Patients in a hospital often refrain from calling a nurse because they do not want to desecrate the Shabbat by pressing a call button. Sometimes a patient is more stringent than the halacha actually requires.
There are also cases when the patient wants to contact the nurse's station for something that is not really a medical problem. For example, a patient might simply feel lonely. What can be done to relieve distress without desecrating Shabbat? Is there no way that a religious patient can call a nurse to ask for a cup of tea, to pick up a blanket that has fallen, or to change the angle of the bed in order to alleviate his or her pain?
The system that The Zomet Institute has developed to solve this dilemma is based on two halachic principles. The first is the continuation of an existing status, which is relevant for the most common type of light in the hallway (a prohibition involving turning on a glowing light, which is more serious than internal electronics or LED displays).
The second principle is that of gramma (indirect action) which is often used for medical and other essential equipment on Shabbat. When the patient presses the button in his or her room, the device notes the action within a few seconds using a gramma mechanism. If there is an LED near the patient's bed, it will be activated within at most five seconds, depending when in the gramma cycle the button was pressed.
As noted above, the lights in the hallway are often incandescent bulbs. Since the glowing filament is considered a "flame" on Shabbat, such bulbs present a more serious problem than the rest of the system. These are operated on Shabbat on the principle of maintaining an existing status. The lights are automatically turned on for an insignificantly short time during each thirty second cycle. At first, when a patient presses the signal button in his or her room, nothing happens. The only result is that the next time the hallway light goes on for a short time it will stay on until the nurse comes to the patient's room.
The nurse turns off the signal light in a similar way. After the patient presses the call button, the light in the hallway does not stay on continuously but regularly goes off for a short time. At first, nothing happens when the nurse comes to the patient's room and presses the cancellation button. But the next time that the bulb goes off, it returns to the original status of being off for most of the time in the cycle.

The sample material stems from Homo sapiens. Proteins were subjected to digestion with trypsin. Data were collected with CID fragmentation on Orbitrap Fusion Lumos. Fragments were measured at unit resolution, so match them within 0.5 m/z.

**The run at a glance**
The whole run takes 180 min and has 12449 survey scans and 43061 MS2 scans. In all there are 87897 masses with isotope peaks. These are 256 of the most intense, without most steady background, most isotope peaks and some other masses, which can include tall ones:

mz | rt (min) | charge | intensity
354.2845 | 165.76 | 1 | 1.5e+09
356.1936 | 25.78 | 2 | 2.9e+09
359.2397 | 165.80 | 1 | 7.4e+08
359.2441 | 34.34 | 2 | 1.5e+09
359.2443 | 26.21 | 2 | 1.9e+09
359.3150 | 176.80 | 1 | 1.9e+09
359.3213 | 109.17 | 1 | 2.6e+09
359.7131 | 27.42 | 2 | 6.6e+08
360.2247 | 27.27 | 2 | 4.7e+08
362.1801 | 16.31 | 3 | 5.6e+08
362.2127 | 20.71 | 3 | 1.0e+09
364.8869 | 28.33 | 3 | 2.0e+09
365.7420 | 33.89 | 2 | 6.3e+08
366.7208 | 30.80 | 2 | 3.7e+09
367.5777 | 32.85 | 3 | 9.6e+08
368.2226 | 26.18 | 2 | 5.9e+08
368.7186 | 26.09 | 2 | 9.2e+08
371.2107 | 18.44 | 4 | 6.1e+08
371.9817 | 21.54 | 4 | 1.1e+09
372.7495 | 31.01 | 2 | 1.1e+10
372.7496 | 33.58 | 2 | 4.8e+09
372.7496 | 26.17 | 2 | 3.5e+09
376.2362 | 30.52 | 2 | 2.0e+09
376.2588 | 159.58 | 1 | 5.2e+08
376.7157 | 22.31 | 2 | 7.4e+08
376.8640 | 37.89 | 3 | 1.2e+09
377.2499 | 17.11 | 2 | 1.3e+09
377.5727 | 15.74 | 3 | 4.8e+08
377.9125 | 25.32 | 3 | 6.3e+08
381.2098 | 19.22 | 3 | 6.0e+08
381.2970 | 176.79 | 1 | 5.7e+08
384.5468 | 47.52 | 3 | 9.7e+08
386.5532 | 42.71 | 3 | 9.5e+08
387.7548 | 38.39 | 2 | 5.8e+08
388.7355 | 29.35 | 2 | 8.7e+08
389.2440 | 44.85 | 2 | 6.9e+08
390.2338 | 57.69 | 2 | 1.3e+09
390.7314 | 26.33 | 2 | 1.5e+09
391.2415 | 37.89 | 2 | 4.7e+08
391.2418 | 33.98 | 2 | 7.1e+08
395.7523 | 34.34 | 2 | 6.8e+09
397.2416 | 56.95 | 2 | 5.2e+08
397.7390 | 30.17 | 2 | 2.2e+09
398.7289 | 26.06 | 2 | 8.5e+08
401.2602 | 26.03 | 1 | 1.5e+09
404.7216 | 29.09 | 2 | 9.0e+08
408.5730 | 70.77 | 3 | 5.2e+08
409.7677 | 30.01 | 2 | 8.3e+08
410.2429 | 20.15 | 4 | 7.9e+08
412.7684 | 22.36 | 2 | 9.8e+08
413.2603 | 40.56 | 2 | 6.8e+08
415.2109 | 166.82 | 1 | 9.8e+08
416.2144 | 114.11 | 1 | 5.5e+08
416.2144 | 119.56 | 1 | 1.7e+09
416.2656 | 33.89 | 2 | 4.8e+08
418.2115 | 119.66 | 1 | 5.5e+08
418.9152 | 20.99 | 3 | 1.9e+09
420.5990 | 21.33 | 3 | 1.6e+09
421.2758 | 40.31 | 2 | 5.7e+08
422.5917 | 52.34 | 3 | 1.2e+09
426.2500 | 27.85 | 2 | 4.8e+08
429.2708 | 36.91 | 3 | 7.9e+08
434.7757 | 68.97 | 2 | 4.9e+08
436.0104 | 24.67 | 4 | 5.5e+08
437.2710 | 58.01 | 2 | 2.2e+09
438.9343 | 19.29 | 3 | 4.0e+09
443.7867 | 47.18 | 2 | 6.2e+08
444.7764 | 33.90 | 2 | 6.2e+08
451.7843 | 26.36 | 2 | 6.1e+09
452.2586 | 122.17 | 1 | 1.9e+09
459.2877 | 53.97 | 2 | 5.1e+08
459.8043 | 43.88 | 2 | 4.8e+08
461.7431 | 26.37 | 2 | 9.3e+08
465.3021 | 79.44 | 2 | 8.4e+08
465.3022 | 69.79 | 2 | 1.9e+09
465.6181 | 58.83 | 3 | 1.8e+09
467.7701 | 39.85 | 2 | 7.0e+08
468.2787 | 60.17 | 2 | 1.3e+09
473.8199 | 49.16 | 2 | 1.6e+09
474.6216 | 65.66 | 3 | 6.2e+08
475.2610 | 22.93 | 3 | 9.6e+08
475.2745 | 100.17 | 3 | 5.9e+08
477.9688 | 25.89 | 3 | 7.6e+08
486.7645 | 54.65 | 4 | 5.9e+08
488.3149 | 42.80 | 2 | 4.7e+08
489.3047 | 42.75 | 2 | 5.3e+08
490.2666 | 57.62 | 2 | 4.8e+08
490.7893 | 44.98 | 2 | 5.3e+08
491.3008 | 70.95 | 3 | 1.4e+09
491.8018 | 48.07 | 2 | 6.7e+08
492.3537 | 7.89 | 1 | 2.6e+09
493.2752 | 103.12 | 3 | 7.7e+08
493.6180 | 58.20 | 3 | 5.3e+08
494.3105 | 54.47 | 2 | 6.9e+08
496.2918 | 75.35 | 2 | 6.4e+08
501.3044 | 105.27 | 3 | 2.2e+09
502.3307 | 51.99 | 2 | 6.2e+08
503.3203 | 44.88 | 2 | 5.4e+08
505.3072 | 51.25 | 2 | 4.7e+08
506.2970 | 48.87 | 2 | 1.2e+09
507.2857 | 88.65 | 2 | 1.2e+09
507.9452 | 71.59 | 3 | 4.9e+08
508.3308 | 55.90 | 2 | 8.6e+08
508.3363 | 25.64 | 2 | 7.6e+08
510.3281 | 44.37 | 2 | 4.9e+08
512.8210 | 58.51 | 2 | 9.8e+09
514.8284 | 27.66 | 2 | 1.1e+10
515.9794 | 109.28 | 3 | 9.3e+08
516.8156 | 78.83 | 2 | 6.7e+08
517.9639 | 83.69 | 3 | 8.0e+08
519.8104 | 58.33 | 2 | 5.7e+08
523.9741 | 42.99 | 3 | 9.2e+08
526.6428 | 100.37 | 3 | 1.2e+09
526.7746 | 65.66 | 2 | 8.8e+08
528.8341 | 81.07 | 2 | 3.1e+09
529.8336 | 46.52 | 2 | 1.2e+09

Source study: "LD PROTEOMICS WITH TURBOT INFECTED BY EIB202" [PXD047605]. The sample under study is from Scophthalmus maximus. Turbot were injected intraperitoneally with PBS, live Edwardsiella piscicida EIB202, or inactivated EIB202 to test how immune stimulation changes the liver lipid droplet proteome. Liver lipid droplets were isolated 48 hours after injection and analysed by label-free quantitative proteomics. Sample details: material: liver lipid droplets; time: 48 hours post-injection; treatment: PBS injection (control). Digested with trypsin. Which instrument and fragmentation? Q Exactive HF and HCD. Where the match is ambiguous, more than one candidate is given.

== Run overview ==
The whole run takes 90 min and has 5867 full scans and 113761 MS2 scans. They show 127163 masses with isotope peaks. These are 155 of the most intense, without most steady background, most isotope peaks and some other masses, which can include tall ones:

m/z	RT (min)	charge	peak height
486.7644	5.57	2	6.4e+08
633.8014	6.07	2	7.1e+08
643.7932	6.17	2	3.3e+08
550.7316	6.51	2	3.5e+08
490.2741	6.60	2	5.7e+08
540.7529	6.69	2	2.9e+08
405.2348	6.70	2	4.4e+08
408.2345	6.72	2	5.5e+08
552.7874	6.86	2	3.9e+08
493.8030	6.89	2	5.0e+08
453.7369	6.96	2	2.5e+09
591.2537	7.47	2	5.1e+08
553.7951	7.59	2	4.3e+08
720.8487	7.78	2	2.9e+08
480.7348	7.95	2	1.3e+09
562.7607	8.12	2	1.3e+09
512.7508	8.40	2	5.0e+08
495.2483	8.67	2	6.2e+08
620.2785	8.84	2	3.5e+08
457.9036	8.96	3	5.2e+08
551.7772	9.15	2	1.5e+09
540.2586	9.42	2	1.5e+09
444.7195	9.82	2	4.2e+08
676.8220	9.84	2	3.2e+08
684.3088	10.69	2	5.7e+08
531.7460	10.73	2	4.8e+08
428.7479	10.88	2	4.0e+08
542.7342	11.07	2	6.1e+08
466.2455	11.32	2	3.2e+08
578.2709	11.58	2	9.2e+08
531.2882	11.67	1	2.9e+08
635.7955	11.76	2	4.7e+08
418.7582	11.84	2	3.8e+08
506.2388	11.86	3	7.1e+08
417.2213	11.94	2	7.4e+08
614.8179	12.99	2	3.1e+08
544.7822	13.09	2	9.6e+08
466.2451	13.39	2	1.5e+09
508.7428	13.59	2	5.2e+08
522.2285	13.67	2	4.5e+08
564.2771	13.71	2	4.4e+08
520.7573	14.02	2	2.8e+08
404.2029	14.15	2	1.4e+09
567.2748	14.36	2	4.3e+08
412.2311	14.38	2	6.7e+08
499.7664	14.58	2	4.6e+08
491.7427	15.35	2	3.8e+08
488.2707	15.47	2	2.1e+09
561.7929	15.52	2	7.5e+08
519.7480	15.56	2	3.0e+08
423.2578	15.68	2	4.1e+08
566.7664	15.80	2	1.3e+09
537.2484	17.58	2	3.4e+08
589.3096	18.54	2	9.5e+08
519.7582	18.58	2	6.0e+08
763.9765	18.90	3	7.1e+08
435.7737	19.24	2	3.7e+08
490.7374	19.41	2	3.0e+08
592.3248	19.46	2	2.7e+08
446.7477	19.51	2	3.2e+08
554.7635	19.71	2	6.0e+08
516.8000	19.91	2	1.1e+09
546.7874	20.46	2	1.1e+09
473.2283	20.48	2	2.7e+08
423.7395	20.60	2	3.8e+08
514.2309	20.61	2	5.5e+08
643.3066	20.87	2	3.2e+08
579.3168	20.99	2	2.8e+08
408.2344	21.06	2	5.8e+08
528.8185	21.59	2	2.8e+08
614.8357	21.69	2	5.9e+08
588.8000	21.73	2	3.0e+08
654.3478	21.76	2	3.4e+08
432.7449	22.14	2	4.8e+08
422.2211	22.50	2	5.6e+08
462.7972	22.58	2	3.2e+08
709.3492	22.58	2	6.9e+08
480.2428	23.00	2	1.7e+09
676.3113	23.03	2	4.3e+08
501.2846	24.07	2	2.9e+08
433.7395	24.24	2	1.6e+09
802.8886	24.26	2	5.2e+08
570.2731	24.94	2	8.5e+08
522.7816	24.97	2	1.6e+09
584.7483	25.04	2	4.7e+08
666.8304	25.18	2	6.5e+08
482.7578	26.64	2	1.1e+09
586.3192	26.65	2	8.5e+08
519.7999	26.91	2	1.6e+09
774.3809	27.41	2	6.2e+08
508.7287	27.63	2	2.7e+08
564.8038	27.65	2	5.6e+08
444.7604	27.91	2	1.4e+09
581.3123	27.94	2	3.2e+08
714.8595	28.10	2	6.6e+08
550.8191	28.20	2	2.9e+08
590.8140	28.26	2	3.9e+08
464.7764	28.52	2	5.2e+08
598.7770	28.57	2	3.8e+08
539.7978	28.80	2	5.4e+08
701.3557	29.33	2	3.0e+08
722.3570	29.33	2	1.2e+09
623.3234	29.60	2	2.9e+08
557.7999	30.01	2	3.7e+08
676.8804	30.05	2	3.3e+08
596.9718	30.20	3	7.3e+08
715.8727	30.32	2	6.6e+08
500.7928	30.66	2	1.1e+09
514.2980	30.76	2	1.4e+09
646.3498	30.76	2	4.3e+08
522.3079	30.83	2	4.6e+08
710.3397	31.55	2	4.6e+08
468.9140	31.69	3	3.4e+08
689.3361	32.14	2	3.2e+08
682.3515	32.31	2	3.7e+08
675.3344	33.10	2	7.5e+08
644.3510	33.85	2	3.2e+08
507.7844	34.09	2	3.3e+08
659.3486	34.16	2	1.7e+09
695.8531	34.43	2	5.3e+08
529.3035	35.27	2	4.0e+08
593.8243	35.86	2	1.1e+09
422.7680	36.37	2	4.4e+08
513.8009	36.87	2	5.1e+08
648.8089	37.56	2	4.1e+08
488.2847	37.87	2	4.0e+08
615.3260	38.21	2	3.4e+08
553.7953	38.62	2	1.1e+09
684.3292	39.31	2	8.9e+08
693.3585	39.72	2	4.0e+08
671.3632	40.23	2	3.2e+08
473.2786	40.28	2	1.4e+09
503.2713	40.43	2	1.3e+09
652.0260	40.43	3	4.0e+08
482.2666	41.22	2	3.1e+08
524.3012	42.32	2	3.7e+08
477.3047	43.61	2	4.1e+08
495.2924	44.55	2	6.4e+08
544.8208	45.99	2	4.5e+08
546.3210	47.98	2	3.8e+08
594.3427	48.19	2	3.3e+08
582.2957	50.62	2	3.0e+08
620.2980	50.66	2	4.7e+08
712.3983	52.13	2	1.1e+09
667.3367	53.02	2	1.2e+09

In this way, neither the patient nor the nurse directly turns on any electric circuit. They are only extending the operation of a circuit that is already on – and according to prominent rabbis this is permitted on Shabbat for urgent needs.
It should be noted that there are no incandescent bulbs in the most modern nurse signaling systems. Such systems can be operated by a mechanism of gramma. The Zomet Institute recommends replacing older lights in the hallways by more modern clusters of LED's with the same total intensity. A system without incandescent bulbs can be operated solely with a gramma mechanism, which is much simpler in halachic-technical terms.
Zomet Institute provides three levels of support for nurse signaling systems:
(1) Design and installation of complete systems, including equipment in the patient's rooms, in the hallway, in restrooms, and at the nurse's station.
(2) Design and supply of devices to be installed in an existing system in cooperation with the companies that originally supplied them.
(3) Providing consulting services for firms that make this type of equipment, advising them how to modify their systems to meet halachic requirements.
For details and prices, contact The Zomet Institute.